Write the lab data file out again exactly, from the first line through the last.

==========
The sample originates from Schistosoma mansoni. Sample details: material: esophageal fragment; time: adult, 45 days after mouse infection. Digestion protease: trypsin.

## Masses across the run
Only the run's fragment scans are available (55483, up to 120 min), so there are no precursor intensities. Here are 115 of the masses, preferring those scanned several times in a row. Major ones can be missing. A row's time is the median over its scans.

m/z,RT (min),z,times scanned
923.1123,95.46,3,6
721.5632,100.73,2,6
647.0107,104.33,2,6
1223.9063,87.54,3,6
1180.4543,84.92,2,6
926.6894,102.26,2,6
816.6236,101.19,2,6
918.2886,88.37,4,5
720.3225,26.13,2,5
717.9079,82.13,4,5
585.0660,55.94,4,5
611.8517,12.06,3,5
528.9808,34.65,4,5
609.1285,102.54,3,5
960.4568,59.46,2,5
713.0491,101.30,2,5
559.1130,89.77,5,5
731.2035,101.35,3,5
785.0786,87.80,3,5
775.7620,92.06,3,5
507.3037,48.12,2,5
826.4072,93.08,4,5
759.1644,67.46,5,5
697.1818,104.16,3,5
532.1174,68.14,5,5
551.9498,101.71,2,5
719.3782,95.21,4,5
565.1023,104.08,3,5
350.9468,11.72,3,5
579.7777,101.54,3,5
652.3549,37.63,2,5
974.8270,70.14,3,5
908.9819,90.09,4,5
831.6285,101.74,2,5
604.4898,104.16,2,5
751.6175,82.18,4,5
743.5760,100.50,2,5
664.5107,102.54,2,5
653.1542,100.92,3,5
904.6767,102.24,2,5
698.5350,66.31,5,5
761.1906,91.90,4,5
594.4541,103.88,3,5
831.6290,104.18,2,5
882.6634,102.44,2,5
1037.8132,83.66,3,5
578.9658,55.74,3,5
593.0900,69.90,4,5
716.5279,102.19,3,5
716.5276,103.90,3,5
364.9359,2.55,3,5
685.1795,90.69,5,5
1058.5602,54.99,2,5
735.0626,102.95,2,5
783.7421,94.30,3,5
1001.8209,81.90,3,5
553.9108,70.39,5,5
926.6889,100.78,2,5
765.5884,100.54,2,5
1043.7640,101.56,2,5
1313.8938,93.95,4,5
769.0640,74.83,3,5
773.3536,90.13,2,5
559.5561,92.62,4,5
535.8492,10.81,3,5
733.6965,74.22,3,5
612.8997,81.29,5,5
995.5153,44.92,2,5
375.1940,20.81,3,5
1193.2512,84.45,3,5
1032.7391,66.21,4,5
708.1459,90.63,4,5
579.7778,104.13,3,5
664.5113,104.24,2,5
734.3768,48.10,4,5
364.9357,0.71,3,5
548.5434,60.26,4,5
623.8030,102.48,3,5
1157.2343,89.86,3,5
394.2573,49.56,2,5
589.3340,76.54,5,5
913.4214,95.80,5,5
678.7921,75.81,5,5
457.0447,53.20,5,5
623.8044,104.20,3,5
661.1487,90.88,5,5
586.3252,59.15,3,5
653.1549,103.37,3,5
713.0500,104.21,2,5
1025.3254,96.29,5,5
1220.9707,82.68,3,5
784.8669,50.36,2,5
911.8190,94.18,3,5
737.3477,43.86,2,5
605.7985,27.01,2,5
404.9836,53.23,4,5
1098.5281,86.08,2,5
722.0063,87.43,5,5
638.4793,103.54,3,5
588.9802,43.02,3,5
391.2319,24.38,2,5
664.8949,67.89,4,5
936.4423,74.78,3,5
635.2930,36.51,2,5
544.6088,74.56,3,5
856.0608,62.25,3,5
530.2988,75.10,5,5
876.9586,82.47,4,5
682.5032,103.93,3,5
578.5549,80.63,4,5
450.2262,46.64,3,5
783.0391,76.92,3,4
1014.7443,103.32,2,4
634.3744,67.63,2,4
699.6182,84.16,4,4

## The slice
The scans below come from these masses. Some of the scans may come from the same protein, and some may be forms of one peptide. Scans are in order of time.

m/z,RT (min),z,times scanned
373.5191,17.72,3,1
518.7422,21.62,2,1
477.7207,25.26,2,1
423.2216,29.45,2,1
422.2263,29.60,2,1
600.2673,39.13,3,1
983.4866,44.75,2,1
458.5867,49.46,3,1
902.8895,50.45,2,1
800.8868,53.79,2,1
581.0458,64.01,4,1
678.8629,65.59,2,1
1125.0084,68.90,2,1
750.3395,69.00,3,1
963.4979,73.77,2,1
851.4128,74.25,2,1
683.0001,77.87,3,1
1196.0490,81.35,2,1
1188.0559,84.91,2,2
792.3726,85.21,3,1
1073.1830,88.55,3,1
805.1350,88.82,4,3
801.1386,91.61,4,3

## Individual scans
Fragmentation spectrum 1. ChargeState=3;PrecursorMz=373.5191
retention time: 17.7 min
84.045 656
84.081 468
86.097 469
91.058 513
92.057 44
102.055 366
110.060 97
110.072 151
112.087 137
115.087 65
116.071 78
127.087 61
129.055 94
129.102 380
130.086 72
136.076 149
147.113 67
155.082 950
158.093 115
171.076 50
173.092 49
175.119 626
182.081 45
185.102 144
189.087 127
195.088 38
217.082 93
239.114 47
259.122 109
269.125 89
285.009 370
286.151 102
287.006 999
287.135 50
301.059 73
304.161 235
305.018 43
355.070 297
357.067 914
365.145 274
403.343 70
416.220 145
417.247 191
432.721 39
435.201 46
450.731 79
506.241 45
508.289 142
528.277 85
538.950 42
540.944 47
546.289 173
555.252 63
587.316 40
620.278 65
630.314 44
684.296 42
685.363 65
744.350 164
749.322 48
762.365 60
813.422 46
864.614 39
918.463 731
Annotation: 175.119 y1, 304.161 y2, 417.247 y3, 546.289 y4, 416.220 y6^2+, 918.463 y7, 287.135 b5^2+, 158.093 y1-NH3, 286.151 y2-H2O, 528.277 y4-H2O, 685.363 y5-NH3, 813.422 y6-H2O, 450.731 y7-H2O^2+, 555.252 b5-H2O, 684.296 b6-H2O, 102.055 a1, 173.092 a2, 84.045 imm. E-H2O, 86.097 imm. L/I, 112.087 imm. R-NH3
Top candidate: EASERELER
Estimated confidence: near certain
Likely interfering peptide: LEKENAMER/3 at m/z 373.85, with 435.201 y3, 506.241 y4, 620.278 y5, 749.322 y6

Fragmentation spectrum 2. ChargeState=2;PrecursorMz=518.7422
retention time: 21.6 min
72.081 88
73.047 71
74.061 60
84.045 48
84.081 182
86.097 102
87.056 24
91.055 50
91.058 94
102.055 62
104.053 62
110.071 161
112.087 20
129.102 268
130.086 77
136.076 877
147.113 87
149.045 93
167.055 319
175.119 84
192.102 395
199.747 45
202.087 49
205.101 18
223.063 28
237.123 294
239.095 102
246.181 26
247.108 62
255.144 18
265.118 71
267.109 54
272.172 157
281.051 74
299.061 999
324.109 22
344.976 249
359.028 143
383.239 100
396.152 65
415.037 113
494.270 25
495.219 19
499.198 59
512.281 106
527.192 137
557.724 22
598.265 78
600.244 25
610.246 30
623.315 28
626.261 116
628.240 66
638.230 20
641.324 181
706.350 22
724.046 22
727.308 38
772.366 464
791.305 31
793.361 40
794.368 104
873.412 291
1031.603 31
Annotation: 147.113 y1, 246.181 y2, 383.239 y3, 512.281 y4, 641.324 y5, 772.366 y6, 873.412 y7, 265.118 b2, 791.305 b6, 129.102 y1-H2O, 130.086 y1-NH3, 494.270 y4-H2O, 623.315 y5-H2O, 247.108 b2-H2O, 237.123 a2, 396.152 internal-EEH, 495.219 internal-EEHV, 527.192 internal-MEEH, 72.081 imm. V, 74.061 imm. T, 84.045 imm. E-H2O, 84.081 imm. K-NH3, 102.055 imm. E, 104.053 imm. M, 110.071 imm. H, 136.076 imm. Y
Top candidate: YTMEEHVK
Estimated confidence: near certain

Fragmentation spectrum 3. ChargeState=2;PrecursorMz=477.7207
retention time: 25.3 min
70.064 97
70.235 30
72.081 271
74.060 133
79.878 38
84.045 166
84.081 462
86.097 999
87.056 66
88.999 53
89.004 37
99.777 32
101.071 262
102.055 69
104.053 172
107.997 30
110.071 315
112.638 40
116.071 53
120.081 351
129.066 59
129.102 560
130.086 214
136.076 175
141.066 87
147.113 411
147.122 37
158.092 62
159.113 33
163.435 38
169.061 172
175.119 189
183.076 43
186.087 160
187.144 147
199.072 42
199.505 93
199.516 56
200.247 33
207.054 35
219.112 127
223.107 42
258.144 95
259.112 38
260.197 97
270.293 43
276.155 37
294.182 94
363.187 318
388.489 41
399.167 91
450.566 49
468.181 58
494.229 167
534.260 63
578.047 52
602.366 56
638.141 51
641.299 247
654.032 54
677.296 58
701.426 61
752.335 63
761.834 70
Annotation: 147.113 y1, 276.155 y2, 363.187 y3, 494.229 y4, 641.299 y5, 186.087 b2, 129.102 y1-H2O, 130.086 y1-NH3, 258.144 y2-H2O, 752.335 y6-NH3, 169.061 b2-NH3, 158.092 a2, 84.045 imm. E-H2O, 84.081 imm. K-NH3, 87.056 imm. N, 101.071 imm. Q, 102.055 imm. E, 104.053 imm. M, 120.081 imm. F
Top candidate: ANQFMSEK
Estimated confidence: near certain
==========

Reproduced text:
The sample originates from Schistosoma mansoni. Sample details: material: esophageal fragment; time: adult, 45 days after mouse infection. Digestion protease: trypsin.

## Masses across the run
Only the run's fragment scans are available (55483, up to 120 min), so there are no precursor intensities. Here are 115 of the masses, preferring those scanned several times in a row. Major ones can be missing. A row's time is the median over its scans.

m/z,RT (min),z,times scanned
923.1123,95.46,3,6
721.5632,100.73,2,6
647.0107,104.33,2,6
1223.9063,87.54,3,6
1180.4543,84.92,2,6
926.6894,102.26,2,6
816.6236,101.19,2,6
918.2886,88.37,4,5
720.3225,26.13,2,5
717.9079,82.13,4,5
585.0660,55.94,4,5
611.8517,12.06,3,5
528.9808,34.65,4,5
609.1285,102.54,3,5
960.4568,59.46,2,5
713.0491,101.30,2,5
559.1130,89.77,5,5
731.2035,101.35,3,5
785.0786,87.80,3,5
775.7620,92.06,3,5
507.3037,48.12,2,5
826.4072,93.08,4,5
759.1644,67.46,5,5
697.1818,104.16,3,5
532.1174,68.14,5,5
551.9498,101.71,2,5
719.3782,95.21,4,5
565.1023,104.08,3,5
350.9468,11.72,3,5
579.7777,101.54,3,5
652.3549,37.63,2,5
974.8270,70.14,3,5
908.9819,90.09,4,5
831.6285,101.74,2,5
604.4898,104.16,2,5
751.6175,82.18,4,5
743.5760,100.50,2,5
664.5107,102.54,2,5
653.1542,100.92,3,5
904.6767,102.24,2,5
698.5350,66.31,5,5
761.1906,91.90,4,5
594.4541,103.88,3,5
831.6290,104.18,2,5
882.6634,102.44,2,5
1037.8132,83.66,3,5
578.9658,55.74,3,5
593.0900,69.90,4,5
716.5279,102.19,3,5
716.5276,103.90,3,5
364.9359,2.55,3,5
685.1795,90.69,5,5
1058.5602,54.99,2,5
735.0626,102.95,2,5
783.7421,94.30,3,5
1001.8209,81.90,3,5
553.9108,70.39,5,5
926.6889,100.78,2,5
765.5884,100.54,2,5
1043.7640,101.56,2,5
1313.8938,93.95,4,5
769.0640,74.83,3,5
773.3536,90.13,2,5
559.5561,92.62,4,5
535.8492,10.81,3,5
733.6965,74.22,3,5
612.8997,81.29,5,5
995.5153,44.92,2,5
375.1940,20.81,3,5
1193.2512,84.45,3,5
1032.7391,66.21,4,5
708.1459,90.63,4,5
579.7778,104.13,3,5
664.5113,104.24,2,5
734.3768,48.10,4,5
364.9357,0.71,3,5
548.5434,60.26,4,5
623.8030,102.48,3,5
1157.2343,89.86,3,5
394.2573,49.56,2,5
589.3340,76.54,5,5
913.4214,95.80,5,5
678.7921,75.81,5,5
457.0447,53.20,5,5
623.8044,104.20,3,5
661.1487,90.88,5,5
586.3252,59.15,3,5
653.1549,103.37,3,5
713.0500,104.21,2,5
1025.3254,96.29,5,5
1220.9707,82.68,3,5
784.8669,50.36,2,5
911.8190,94.18,3,5
737.3477,43.86,2,5
605.7985,27.01,2,5
404.9836,53.23,4,5
1098.5281,86.08,2,5
722.0063,87.43,5,5
638.4793,103.54,3,5
588.9802,43.02,3,5
391.2319,24.38,2,5
664.8949,67.89,4,5
936.4423,74.78,3,5
635.2930,36.51,2,5
544.6088,74.56,3,5
856.0608,62.25,3,5
530.2988,75.10,5,5
876.9586,82.47,4,5
682.5032,103.93,3,5
578.5549,80.63,4,5
450.2262,46.64,3,5
783.0391,76.92,3,4
1014.7443,103.32,2,4
634.3744,67.63,2,4
699.6182,84.16,4,4

## The slice
The scans below come from these masses. Some of the scans may come from the same protein, and some may be forms of one peptide. Scans are in order of time.

m/z,RT (min),z,times scanned
373.5191,17.72,3,1
518.7422,21.62,2,1
477.7207,25.26,2,1
423.2216,29.45,2,1
422.2263,29.60,2,1
600.2673,39.13,3,1
983.4866,44.75,2,1
458.5867,49.46,3,1
902.8895,50.45,2,1
800.8868,53.79,2,1
581.0458,64.01,4,1
678.8629,65.59,2,1
1125.0084,68.90,2,1
750.3395,69.00,3,1
963.4979,73.77,2,1
851.4128,74.25,2,1
683.0001,77.87,3,1
1196.0490,81.35,2,1
1188.0559,84.91,2,2
792.3726,85.21,3,1
1073.1830,88.55,3,1
805.1350,88.82,4,3
801.1386,91.61,4,3

## Individual scans
Fragmentation spectrum 1. ChargeState=3;PrecursorMz=373.5191
retention time: 17.7 min
84.045 656
84.081 468
86.097 469
91.058 513
92.057 44
102.055 366
110.060 97
110.072 151
112.087 137
115.087 65
116.071 78
127.087 61
129.055 94
129.102 380
130.086 72
136.076 149
147.113 67
155.082 950
158.093 115
171.076 50
173.092 49
175.119 626
182.081 45
185.102 144
189.087 127
195.088 38
217.082 93
239.114 47
259.122 109
269.125 89
285.009 370
286.151 102
287.006 999
287.135 50
301.059 73
304.161 235
305.018 43
355.070 297
357.067 914
365.145 274
403.343 70
416.220 145
417.247 191
432.721 39
435.201 46
450.731 79
506.241 45
508.289 142
528.277 85
538.950 42
540.944 47
546.289 173
555.252 63
587.316 40
620.278 65
630.314 44
684.296 42
685.363 65
744.350 164
749.322 48
762.365 60
813.422 46
864.614 39
918.463 731
Annotation: 175.119 y1, 304.161 y2, 417.247 y3, 546.289 y4, 416.220 y6^2+, 918.463 y7, 287.135 b5^2+, 158.093 y1-NH3, 286.151 y2-H2O, 528.277 y4-H2O, 685.363 y5-NH3, 813.422 y6-H2O, 450.731 y7-H2O^2+, 555.252 b5-H2O, 684.296 b6-H2O, 102.055 a1, 173.092 a2, 84.045 imm. E-H2O, 86.097 imm. L/I, 112.087 imm. R-NH3
Top candidate: EASERELER
Estimated confidence: near certain
Likely interfering peptide: LEKENAMER/3 at m/z 373.85, with 435.201 y3, 506.241 y4, 620.278 y5, 749.322 y6

Fragmentation spectrum 2. ChargeState=2;PrecursorMz=518.7422
retention time: 21.6 min
72.081 88
73.047 71
74.061 60
84.045 48
84.081 182
86.097 102
87.056 24
91.055 50
91.058 94
102.055 62
104.053 62
110.071 161
112.087 20
129.102 268
130.086 77
136.076 877
147.113 87
149.045 93
167.055 319
175.119 84
192.102 395
199.747 45
202.087 49
205.101 18
223.063 28
237.123 294
239.095 102
246.181 26
247.108 62
255.144 18
265.118 71
267.109 54
272.172 157
281.051 74
299.061 999
324.109 22
344.976 249
359.028 143
383.239 100
396.152 65
415.037 113
494.270 25
495.219 19
499.198 59
512.281 106
527.192 137
557.724 22
598.265 78
600.244 25
610.246 30
623.315 28
626.261 116
628.240 66
638.230 20
641.324 181
706.350 22
724.046 22
727.308 38
772.366 464
791.305 31
793.361 40
794.368 104
873.412 291
1031.603 31
Annotation: 147.113 y1, 246.181 y2, 383.239 y3, 512.281 y4, 641.324 y5, 772.366 y6, 873.412 y7, 265.118 b2, 791.305 b6, 129.102 y1-H2O, 130.086 y1-NH3, 494.270 y4-H2O, 623.315 y5-H2O, 247.108 b2-H2O, 237.123 a2, 396.152 internal-EEH, 495.219 internal-EEHV, 527.192 internal-MEEH, 72.081 imm. V, 74.061 imm. T, 84.045 imm. E-H2O, 84.081 imm. K-NH3, 102.055 imm. E, 104.053 imm. M, 110.071 imm. H, 136.076 imm. Y
Top candidate: YTMEEHVK
Estimated confidence: near certain

Fragmentation spectrum 3. ChargeState=2;PrecursorMz=477.7207
retention time: 25.3 min
70.064 97
70.235 30
72.081 271
74.060 133
79.878 38
84.045 166
84.081 462
86.097 999
87.056 66
88.999 53
89.004 37
99.777 32
101.071 262
102.055 69
104.053 172
107.997 30
110.071 315
112.638 40
116.071 53
120.081 351
129.066 59
129.102 560
130.086 214
136.076 175
141.066 87
147.113 411
147.122 37
158.092 62
159.113 33
163.435 38
169.061 172
175.119 189
183.076 43
186.087 160
187.144 147
199.072 42
199.505 93
199.516 56
200.247 33
207.054 35
219.112 127
223.107 42
258.144 95
259.112 38
260.197 97
270.293 43
276.155 37
294.182 94
363.187 318
388.489 41
399.167 91
450.566 49
468.181 58
494.229 167
534.260 63
578.047 52
602.366 56
638.141 51
641.299 247
654.032 54
677.296 58
701.426 61
752.335 63
761.834 70
Annotation: 147.113 y1, 276.155 y2, 363.187 y3, 494.229 y4, 641.299 y5, 186.087 b2, 129.102 y1-H2O, 130.086 y1-NH3, 258.144 y2-H2O, 752.335 y6-NH3, 169.061 b2-NH3, 158.092 a2, 84.045 imm. E-H2O, 84.081 imm. K-NH3, 87.056 imm. N, 101.071 imm. Q, 102.055 imm. E, 104.053 imm. M, 120.081 imm. F
Top candidate: ANQFMSEK
Estimated confidence: near certain